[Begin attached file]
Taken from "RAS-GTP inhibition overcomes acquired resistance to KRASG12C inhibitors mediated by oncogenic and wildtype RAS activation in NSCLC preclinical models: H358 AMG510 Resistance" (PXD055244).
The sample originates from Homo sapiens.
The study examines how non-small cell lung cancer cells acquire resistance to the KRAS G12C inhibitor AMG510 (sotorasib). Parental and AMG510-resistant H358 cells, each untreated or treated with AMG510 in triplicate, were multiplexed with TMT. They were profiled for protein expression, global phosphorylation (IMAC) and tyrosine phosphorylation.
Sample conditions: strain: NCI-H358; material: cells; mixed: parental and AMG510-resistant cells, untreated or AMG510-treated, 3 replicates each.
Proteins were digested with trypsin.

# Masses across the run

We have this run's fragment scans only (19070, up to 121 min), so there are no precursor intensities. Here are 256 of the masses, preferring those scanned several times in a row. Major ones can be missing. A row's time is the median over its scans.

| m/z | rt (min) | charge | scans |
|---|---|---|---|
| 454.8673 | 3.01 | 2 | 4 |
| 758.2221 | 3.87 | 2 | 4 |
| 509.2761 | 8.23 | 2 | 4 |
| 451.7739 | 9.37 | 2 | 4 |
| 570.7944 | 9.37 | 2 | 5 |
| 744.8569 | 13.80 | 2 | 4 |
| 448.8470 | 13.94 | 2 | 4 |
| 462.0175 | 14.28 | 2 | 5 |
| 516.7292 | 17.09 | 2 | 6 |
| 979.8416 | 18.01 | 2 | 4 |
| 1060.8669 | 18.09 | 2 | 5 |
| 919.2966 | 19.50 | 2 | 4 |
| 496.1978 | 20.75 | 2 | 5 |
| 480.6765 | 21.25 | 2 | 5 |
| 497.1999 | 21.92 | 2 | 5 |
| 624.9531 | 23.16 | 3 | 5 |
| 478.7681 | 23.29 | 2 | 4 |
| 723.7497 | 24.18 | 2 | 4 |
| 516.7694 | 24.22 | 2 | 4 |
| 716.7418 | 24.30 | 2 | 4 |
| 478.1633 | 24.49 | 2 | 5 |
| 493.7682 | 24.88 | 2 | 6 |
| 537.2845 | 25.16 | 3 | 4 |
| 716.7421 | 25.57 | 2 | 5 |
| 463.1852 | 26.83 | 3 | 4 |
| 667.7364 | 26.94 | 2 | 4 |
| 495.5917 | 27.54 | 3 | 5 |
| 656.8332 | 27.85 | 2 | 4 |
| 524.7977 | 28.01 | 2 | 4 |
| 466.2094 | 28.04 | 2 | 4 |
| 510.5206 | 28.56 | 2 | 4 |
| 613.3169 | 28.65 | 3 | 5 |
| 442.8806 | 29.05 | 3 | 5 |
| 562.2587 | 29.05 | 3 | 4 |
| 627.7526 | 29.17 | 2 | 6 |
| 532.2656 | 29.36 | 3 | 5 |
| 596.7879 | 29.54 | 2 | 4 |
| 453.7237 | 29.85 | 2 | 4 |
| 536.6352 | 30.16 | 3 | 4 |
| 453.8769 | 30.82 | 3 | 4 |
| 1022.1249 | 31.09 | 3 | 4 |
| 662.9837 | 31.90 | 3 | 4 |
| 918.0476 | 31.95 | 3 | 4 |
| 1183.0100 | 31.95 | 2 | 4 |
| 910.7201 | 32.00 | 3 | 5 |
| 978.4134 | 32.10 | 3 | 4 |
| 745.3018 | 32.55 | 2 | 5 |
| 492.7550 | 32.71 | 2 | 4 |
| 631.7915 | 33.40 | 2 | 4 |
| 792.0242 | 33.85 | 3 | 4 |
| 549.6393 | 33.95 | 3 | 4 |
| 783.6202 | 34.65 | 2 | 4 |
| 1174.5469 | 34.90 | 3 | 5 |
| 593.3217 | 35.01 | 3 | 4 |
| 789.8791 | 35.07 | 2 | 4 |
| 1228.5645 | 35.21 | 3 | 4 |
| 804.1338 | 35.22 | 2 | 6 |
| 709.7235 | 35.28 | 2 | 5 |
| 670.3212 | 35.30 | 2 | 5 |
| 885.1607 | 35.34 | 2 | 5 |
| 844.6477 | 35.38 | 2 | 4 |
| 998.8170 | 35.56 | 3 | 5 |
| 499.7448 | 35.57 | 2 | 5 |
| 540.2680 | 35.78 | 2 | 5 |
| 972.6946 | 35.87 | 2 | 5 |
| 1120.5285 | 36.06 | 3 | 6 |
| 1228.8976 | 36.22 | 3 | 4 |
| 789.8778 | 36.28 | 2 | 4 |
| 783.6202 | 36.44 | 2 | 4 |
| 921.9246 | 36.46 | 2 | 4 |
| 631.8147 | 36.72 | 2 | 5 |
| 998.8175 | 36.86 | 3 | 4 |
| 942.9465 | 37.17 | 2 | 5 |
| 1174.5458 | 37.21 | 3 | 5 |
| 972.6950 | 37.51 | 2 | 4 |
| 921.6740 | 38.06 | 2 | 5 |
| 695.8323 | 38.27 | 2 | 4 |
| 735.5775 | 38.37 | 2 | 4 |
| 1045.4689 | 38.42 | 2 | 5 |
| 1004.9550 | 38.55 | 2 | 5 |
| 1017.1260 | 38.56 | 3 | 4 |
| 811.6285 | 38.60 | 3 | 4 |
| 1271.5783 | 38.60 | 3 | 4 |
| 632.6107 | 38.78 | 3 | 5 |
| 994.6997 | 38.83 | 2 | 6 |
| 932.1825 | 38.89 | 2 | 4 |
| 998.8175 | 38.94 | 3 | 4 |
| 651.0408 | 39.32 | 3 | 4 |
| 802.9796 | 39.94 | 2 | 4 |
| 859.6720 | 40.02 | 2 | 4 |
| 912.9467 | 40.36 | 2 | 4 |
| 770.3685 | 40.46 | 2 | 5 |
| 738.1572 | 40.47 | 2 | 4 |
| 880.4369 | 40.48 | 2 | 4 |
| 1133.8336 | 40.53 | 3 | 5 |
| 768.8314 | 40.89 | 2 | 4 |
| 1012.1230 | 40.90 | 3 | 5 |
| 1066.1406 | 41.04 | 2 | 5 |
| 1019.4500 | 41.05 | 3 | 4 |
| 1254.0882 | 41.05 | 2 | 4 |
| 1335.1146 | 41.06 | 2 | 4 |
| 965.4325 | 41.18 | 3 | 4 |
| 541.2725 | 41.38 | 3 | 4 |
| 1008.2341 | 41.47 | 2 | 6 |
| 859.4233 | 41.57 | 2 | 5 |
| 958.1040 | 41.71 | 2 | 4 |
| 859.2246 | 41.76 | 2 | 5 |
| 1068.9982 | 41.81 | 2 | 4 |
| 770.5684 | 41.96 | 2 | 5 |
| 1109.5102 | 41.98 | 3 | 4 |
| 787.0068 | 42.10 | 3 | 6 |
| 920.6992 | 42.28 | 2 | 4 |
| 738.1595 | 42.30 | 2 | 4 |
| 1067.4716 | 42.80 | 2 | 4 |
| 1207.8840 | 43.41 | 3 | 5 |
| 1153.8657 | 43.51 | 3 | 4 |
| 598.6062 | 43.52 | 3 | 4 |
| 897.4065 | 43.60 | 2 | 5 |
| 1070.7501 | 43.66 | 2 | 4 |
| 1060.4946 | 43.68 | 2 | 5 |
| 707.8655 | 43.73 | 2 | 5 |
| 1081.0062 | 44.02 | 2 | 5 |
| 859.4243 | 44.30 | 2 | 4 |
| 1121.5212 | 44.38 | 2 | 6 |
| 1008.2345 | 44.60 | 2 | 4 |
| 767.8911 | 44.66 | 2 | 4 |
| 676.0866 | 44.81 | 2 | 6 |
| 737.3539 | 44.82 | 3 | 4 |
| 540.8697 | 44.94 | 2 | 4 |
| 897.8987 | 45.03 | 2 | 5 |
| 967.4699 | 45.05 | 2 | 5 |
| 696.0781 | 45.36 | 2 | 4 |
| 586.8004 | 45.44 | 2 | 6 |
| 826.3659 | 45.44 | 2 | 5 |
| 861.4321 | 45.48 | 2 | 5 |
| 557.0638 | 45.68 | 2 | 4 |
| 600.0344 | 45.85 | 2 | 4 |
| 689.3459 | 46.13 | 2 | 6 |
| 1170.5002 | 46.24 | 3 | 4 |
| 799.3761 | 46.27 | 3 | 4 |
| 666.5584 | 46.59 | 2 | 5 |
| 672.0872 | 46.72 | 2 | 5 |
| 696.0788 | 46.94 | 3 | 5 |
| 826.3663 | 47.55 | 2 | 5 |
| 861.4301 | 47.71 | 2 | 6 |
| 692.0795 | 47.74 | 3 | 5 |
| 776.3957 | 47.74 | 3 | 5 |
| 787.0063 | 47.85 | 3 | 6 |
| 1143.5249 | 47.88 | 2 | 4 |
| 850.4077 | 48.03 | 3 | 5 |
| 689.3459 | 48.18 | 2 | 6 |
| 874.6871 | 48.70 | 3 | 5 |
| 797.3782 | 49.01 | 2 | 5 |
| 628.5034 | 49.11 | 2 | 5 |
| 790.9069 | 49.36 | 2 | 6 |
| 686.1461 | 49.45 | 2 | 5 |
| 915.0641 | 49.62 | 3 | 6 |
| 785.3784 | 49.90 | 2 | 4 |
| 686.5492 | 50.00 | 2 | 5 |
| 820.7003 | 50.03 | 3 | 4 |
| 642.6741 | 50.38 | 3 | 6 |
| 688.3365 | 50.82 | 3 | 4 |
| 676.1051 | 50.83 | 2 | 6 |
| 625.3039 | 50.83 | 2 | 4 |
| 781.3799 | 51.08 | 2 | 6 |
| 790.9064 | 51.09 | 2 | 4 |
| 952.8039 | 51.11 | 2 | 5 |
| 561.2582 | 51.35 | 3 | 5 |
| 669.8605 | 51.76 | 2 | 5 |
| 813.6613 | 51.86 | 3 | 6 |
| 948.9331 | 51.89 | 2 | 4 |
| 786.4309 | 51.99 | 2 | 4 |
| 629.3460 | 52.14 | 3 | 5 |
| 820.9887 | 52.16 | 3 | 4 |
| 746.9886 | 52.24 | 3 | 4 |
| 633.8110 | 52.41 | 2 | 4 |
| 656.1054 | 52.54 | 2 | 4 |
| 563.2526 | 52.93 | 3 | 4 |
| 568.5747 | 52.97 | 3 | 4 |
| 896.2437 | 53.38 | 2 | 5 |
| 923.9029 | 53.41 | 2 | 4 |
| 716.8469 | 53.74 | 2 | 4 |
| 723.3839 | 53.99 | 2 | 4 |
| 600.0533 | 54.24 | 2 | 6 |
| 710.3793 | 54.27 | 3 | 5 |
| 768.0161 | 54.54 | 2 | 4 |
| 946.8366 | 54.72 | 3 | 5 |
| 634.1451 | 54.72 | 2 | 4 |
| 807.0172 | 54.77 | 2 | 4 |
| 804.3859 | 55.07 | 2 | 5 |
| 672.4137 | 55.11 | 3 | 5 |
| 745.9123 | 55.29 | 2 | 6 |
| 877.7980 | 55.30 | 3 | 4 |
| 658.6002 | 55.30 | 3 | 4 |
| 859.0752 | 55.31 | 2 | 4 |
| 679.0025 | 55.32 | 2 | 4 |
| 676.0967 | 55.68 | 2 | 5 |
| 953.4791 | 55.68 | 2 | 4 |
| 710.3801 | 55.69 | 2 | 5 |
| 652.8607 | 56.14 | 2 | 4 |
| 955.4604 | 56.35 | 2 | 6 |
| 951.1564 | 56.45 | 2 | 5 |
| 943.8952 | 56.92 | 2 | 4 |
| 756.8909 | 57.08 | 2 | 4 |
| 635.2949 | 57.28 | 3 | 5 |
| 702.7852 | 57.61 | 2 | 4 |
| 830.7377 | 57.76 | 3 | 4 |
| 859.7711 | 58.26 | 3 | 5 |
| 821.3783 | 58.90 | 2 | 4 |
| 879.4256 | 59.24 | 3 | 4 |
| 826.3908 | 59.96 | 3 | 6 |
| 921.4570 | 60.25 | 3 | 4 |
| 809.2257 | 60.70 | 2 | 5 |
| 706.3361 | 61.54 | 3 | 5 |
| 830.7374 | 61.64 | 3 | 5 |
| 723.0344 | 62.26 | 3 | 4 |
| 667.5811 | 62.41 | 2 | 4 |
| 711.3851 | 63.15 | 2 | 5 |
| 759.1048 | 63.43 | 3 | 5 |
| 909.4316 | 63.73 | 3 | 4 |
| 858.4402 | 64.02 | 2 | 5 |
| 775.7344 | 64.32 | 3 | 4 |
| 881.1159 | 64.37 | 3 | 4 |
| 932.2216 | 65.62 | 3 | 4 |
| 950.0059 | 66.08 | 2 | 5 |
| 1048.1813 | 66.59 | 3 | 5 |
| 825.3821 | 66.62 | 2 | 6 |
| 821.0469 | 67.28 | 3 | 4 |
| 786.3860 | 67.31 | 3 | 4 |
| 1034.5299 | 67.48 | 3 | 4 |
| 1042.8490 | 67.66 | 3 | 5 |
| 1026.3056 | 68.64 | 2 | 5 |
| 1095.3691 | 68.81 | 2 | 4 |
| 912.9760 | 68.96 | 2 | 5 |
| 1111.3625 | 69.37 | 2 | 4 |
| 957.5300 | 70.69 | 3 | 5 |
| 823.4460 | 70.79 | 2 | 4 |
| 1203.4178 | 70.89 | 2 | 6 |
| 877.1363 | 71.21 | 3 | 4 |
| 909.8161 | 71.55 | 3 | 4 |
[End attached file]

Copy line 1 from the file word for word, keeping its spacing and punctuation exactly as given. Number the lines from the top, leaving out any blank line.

Taken from "RAS-GTP inhibition overcomes acquired resistance to KRASG12C inhibitors mediated by oncogenic and wildtype RAS activation in NSCLC preclinical models: H358 AMG510 Resistance" (PXD055244).